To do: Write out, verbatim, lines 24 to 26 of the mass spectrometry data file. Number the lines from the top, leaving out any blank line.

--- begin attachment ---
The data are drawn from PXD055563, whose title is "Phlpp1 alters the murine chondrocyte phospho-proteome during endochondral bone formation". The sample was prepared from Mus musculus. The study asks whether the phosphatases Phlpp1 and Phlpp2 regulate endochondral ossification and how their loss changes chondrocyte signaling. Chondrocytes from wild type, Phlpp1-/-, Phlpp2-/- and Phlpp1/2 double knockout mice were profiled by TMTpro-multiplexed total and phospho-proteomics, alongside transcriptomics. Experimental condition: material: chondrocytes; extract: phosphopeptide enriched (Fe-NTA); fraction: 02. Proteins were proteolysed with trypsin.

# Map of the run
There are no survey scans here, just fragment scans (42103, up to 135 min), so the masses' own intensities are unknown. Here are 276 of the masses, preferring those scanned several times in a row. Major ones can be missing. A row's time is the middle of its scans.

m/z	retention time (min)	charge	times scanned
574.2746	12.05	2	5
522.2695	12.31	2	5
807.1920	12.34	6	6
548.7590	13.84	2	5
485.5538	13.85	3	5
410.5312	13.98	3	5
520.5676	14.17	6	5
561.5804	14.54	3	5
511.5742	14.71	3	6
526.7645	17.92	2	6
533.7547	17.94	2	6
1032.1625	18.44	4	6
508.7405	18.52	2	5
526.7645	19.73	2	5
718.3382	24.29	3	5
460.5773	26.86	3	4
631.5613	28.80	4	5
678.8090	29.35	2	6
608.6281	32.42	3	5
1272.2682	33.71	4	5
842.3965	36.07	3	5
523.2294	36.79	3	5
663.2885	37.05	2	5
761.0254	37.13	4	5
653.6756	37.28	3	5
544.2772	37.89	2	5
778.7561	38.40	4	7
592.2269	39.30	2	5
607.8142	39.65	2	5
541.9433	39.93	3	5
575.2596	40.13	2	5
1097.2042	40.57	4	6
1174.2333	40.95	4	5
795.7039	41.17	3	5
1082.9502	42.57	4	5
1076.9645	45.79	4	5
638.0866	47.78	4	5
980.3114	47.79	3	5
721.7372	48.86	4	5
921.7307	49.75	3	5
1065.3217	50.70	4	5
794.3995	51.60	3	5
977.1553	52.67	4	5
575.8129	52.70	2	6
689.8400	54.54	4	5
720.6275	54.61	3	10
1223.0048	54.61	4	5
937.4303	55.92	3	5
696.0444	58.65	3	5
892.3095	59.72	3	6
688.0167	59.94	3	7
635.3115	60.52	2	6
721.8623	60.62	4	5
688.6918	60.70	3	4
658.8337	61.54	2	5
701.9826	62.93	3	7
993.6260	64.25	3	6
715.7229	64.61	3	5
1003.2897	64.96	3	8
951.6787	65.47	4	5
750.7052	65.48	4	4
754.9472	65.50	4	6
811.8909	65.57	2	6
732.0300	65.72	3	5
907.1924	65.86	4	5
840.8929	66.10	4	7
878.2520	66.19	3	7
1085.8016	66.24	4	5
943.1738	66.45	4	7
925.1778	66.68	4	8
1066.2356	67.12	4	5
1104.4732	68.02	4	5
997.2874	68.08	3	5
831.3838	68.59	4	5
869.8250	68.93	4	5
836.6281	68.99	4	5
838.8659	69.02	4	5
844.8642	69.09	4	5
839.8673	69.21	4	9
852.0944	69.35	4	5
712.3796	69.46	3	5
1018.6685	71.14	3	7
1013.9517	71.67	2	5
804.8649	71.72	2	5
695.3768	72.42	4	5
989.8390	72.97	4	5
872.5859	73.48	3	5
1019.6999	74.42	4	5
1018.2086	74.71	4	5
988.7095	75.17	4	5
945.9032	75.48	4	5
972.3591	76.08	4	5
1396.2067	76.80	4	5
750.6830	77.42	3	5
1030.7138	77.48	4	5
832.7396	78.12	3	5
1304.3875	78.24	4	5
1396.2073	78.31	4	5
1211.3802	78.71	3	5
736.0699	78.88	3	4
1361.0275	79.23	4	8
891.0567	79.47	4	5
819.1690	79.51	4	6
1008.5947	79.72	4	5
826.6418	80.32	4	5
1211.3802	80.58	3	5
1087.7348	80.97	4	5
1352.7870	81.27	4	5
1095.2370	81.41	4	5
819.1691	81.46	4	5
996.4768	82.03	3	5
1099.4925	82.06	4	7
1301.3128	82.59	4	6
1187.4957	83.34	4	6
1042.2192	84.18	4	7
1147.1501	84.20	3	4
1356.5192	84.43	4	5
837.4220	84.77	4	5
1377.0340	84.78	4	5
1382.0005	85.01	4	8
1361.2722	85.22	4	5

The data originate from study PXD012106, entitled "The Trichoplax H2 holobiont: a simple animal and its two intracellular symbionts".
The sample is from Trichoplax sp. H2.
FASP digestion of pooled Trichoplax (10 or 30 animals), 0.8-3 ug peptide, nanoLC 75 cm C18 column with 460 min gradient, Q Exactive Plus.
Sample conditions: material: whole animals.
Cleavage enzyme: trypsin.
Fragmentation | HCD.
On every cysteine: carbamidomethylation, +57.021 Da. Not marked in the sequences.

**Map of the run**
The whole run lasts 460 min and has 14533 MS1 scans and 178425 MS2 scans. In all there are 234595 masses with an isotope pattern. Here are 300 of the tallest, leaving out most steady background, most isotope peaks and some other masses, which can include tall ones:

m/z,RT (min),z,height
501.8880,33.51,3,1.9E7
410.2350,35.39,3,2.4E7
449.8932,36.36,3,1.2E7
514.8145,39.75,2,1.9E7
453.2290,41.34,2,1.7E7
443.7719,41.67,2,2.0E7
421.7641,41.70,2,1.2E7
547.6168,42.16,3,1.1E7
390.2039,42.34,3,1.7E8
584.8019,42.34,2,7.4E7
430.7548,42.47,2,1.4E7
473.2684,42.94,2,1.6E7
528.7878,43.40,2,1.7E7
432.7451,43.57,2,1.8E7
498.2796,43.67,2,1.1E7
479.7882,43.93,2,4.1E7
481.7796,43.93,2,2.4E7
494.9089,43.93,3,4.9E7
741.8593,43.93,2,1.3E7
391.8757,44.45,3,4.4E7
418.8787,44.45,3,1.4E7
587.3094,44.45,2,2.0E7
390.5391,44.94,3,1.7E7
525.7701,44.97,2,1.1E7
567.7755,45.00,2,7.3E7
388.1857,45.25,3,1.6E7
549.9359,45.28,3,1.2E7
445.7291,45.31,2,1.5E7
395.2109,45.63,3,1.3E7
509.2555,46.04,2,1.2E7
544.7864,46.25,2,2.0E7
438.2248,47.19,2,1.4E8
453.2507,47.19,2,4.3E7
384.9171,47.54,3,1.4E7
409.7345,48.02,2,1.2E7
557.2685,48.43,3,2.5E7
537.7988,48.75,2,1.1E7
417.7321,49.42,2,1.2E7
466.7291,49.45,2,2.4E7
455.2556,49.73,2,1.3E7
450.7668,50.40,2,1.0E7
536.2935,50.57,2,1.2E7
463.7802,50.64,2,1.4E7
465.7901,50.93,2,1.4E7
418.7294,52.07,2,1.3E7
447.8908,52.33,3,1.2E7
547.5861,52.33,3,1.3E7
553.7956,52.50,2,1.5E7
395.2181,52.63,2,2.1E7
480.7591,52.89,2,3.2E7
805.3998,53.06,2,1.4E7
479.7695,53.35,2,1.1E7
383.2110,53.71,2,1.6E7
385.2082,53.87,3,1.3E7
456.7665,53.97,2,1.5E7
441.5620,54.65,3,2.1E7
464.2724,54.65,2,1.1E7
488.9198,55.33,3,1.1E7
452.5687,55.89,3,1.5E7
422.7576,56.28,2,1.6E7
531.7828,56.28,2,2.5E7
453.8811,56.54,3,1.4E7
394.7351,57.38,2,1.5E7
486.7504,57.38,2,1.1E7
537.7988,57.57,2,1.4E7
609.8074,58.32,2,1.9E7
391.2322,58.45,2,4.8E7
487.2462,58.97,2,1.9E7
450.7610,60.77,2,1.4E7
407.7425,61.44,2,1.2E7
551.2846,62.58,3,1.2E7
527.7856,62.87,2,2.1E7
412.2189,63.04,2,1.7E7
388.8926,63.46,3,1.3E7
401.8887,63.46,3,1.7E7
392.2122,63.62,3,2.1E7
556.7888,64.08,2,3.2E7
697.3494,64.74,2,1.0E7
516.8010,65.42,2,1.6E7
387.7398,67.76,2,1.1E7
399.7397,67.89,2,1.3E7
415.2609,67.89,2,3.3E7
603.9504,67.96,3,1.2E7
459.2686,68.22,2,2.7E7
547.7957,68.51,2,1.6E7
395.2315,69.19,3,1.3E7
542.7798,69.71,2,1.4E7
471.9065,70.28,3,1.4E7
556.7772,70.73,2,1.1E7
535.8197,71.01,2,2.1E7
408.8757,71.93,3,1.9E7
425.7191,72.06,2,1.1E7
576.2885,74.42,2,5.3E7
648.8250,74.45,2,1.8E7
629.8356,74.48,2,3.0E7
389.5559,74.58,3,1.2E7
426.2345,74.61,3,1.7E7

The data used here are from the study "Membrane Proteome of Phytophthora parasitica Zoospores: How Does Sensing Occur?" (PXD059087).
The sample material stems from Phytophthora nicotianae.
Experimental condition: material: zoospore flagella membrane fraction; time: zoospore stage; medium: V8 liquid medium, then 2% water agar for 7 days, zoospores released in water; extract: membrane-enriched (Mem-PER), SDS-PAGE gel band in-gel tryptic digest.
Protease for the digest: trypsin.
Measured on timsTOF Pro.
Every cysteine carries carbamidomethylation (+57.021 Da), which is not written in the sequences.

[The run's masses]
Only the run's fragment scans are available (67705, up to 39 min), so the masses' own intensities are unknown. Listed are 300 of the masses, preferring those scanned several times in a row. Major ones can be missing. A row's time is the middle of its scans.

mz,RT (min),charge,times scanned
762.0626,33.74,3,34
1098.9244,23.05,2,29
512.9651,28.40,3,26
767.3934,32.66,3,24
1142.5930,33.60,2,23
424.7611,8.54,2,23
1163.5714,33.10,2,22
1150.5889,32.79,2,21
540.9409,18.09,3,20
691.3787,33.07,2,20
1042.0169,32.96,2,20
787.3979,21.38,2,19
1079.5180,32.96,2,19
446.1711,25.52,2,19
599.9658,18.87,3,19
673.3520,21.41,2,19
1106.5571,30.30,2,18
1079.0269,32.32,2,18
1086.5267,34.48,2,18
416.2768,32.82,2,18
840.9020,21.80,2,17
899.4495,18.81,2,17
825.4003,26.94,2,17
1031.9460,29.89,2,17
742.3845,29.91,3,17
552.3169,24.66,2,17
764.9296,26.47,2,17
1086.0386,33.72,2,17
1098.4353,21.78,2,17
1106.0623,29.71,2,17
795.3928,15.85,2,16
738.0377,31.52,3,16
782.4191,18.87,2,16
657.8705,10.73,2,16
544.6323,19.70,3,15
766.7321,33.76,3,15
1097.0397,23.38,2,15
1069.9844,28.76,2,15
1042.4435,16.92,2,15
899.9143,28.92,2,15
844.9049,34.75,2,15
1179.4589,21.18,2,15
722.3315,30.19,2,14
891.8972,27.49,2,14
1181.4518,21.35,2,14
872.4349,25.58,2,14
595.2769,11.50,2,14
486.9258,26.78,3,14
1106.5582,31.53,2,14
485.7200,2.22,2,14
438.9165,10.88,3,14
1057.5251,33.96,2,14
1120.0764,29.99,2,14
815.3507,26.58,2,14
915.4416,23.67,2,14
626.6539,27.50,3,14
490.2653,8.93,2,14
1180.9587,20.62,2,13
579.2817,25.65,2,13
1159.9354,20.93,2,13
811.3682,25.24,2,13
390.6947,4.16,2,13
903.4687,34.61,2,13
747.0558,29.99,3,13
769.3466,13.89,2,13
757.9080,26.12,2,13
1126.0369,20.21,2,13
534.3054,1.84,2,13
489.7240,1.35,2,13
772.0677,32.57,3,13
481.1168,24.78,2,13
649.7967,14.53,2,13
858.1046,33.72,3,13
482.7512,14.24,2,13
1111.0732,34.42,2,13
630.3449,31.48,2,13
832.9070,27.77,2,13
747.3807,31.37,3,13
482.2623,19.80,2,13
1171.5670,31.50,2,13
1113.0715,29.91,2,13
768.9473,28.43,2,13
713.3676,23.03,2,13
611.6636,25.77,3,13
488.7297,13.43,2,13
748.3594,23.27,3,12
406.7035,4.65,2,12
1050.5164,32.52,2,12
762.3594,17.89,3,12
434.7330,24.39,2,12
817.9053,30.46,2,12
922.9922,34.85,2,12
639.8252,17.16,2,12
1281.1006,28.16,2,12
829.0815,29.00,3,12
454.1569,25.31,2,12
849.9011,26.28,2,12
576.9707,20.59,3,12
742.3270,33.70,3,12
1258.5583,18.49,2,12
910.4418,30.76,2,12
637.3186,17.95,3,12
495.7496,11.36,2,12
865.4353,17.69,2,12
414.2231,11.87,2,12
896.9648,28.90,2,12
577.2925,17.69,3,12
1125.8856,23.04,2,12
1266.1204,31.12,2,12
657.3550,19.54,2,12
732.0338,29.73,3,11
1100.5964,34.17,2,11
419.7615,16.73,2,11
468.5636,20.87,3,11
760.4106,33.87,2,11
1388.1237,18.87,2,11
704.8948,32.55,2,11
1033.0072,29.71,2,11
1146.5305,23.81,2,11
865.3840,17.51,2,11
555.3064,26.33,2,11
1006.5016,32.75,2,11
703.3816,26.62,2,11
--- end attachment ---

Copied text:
1272.2682	33.71	4	5
842.3965	36.07	3	5
523.2294	36.79	3	5